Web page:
The Dangers of Falling in Love with Yourself
I am often asked if the social media posts I make or the articles I write involve someone specific. The answer is no, they do not. People have gone as far as to say, "I know that was about me" or "I know you posted that just for me". While I enjoy hearing my material is practical, helpful, and timely, I promise none of it is specific to a single person, but rather composites of many people and also experiences I have had or gone through myself. With those thoughts in mind, it's doubtful anyone will claim the content of today's post is about them specifically. If this were a text or social media, I would insert a smiley face emoticon. 🙂
Most people are familiar with the Greek story of Narcissus, who saw a reflection of himself in a pool of water and fell in love with himself. He was so taken by his image that he leaned closer and closer to get a better and better look at himself until finally, he fell into the water and drowned. Based on this legend, the term Narcissism has come to be known as falling in love with yourself. This condition is running a little wild in our society today, especially in the political arena on both sides in particular and on social media in general. How do you think "selfies" got so popular? Sometimes, these unchecked pockets of narcissism are pretty prevalent in leadership positions.
Narcissism takes the form of a voice from within that says, "I am the smartest one", "I am the one with the answers", "You can come to me with all the solutions you need no matter what your problem is". It's the underlying attitude in your ego that convinces you are right--all the time. When narcissism moves into your heart and mind and takes up residence in your ego, you love yourself more than the accountabilities of leadership that have been entrusted to you.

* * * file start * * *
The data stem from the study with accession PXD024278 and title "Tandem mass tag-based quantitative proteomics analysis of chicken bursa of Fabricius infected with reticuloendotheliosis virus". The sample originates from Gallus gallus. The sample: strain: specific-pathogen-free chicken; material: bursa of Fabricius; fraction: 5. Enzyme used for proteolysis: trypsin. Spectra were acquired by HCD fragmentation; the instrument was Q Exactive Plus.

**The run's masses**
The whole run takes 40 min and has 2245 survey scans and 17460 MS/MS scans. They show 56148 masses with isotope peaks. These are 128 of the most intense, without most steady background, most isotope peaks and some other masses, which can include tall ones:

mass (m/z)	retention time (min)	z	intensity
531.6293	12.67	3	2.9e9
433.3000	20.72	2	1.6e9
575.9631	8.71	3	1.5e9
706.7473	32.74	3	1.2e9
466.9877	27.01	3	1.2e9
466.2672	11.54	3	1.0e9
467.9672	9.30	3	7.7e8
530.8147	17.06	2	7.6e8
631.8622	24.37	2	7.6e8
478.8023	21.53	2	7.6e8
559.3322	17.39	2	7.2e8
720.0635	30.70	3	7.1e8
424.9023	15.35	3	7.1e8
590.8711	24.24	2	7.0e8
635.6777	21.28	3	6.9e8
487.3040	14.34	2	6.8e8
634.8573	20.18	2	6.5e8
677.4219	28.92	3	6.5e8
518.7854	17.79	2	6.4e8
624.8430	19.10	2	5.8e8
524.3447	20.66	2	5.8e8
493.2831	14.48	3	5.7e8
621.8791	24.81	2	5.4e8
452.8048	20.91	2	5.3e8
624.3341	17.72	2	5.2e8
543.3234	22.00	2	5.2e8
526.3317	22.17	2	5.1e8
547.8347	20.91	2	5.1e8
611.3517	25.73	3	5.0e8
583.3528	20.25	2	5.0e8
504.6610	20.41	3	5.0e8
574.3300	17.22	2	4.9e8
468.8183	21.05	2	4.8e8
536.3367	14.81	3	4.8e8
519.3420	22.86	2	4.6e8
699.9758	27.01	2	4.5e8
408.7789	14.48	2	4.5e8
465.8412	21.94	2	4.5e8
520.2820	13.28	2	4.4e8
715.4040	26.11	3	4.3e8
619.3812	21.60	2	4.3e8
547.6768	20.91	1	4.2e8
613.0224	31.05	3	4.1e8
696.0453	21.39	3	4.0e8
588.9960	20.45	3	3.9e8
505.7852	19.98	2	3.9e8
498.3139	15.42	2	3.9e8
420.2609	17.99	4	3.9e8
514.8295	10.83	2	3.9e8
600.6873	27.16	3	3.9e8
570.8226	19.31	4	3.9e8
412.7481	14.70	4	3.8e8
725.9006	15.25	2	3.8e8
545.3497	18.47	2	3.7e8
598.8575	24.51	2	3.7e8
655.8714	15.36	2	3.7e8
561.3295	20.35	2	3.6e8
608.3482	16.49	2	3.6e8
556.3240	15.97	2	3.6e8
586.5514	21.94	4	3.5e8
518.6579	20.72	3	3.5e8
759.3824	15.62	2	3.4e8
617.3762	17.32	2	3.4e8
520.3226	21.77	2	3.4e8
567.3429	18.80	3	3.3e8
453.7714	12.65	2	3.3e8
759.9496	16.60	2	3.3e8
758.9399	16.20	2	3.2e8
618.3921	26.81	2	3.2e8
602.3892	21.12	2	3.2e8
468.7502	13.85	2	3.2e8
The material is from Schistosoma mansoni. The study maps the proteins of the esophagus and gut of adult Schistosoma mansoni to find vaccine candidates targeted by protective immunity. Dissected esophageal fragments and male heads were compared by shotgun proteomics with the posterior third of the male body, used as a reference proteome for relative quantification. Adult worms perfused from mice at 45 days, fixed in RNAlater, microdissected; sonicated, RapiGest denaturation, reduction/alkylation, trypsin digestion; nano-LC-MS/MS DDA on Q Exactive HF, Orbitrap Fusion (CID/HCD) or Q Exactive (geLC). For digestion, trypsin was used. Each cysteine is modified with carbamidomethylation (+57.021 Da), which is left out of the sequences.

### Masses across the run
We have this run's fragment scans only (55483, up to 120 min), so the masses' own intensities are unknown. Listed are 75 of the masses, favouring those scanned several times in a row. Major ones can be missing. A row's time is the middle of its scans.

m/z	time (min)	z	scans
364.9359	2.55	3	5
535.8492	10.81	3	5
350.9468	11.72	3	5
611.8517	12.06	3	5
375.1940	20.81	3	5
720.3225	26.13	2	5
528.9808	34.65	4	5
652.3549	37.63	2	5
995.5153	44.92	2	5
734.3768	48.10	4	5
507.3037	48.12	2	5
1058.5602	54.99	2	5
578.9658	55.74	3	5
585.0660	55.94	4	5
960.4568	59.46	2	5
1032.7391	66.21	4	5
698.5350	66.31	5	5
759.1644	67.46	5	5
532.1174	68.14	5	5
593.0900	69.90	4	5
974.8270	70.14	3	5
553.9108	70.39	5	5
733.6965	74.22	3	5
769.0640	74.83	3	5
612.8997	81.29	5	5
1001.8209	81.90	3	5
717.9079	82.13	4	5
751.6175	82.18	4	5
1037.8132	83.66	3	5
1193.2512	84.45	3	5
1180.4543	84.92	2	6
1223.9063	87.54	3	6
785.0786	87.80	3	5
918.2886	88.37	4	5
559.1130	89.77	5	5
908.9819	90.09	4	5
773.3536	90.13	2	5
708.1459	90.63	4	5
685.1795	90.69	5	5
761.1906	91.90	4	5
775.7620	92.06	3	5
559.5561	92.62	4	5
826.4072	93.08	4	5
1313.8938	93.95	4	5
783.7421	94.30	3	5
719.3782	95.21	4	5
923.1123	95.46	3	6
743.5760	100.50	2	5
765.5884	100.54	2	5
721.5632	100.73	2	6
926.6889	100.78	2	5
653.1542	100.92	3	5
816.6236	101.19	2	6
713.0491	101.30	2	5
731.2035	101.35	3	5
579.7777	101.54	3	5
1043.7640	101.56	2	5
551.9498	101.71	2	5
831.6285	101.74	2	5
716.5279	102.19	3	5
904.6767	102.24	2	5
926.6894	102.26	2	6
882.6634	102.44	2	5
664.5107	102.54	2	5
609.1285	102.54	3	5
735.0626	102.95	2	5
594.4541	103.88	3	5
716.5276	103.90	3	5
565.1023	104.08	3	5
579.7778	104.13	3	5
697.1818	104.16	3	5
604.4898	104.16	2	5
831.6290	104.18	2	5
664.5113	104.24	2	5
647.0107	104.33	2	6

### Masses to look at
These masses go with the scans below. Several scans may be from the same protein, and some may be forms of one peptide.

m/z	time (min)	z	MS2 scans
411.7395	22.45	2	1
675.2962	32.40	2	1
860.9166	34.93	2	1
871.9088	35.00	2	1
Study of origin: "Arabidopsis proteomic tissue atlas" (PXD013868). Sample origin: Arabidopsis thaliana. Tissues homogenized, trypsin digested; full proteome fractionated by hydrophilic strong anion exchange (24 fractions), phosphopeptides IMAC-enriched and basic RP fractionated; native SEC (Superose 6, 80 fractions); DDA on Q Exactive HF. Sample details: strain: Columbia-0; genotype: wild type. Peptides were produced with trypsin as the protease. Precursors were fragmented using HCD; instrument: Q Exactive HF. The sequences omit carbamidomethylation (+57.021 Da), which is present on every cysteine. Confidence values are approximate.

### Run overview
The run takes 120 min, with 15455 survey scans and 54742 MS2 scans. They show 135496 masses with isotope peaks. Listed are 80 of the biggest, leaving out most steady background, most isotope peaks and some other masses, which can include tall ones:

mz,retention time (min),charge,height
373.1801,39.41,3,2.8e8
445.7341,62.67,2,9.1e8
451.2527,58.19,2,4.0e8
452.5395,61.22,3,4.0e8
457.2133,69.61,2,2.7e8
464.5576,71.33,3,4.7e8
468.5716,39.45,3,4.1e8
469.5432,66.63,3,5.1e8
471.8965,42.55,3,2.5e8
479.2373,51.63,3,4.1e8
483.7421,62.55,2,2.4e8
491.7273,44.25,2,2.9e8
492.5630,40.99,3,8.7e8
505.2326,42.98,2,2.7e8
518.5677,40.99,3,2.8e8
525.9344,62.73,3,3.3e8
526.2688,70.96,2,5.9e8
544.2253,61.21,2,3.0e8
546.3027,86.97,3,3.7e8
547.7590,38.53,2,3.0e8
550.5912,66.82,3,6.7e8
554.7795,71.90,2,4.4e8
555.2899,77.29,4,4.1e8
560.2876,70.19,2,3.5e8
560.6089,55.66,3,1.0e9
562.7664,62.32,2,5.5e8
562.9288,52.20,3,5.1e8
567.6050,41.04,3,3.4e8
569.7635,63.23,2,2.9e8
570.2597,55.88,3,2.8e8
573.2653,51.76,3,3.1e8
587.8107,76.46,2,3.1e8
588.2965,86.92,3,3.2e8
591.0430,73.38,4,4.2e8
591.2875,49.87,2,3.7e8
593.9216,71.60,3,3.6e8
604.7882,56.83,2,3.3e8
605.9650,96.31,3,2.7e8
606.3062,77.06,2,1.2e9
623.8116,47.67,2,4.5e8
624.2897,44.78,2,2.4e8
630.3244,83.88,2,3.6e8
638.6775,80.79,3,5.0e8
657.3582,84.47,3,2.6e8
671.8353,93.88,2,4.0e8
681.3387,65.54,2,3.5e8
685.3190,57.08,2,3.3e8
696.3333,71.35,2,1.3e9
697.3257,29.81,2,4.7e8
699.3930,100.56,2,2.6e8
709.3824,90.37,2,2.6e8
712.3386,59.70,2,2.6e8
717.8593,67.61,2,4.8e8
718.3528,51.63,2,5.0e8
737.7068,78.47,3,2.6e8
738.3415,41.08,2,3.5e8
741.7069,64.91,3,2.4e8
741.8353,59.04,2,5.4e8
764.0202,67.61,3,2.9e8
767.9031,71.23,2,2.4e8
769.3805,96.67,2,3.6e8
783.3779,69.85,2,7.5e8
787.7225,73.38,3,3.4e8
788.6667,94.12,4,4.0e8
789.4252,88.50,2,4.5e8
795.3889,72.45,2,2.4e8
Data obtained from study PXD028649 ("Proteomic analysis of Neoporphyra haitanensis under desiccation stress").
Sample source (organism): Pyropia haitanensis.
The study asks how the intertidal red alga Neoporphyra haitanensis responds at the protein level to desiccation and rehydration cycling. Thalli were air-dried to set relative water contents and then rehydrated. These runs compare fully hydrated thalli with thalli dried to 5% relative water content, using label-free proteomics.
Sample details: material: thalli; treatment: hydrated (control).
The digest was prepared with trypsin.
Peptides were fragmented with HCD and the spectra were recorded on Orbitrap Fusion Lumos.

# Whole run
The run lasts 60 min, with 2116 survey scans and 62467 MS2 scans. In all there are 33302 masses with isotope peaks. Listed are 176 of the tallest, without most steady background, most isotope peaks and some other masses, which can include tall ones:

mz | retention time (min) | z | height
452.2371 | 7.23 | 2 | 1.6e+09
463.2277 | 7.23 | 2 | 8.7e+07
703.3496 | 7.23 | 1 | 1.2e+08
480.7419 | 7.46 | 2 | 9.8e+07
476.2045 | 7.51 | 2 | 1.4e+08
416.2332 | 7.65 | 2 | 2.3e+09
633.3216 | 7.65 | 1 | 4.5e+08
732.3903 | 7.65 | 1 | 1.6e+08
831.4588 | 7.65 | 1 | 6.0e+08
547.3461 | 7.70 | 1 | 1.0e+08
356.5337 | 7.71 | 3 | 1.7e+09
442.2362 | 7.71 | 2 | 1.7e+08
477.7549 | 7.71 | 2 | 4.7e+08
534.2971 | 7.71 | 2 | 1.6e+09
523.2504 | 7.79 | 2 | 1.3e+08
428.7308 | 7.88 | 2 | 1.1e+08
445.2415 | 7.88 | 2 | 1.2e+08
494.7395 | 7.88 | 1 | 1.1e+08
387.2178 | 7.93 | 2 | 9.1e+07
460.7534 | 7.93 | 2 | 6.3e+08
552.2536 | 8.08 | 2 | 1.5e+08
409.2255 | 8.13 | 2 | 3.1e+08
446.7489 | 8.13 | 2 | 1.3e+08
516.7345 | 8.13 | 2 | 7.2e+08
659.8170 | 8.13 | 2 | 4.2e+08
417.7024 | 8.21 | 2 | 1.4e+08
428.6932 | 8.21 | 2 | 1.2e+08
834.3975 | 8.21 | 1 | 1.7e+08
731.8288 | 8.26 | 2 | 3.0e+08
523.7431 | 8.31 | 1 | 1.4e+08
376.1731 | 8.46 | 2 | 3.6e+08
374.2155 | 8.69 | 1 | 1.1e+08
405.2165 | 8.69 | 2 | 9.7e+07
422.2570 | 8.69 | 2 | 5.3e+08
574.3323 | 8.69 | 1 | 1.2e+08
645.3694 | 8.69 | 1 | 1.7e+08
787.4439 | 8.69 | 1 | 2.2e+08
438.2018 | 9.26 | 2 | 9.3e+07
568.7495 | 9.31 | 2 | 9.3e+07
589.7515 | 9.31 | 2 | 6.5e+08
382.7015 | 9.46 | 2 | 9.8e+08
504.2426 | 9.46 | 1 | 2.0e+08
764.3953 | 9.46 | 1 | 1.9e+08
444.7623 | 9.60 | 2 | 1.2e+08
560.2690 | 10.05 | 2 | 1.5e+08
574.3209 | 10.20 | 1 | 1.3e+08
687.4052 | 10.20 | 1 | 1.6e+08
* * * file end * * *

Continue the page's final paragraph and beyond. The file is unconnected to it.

If you imagine your ego as a healthy lawn or garden, you want to keep healthy and in check. This deadly love of self is the weeds that begin to invade and take over your nice healthy place and then challenges start to arise because of it. The first challenge is the blind spot of your own pride. Believe it or not, oftentimes, people around them cannot always put their finger on it, either. Maybe they sense it but don't have the courage or fortitude to confront the leader either. If this dynamic continues for too long, it contaminates the organizational climate and begins to spread the less than healthy attitude.
How to avoid this deadly narcissistic condition? Think of yourself and consider yourself but keep it in check from becoming too often and too highly. It is healthy to value yourself. It is healthy to value yourself. It is unhealthy to overvalue yourself and to overfocus on yourself. Give proper honor to what you have achieved without dishonoring others. Learn what you need to learn without minimizing the others who helped you or are in the room with you. When you can do these things, often through meditation and practice, you'll have your pride in check, you'll be able to remove the weeds of self-indulgence, and you'll be stewarding your accountabilities in a healthier way. You'll be a better avatar for the desired culture and a better model for your reports.
Take stock of yourself and beware of the lure of narcissism, it always creates a fall.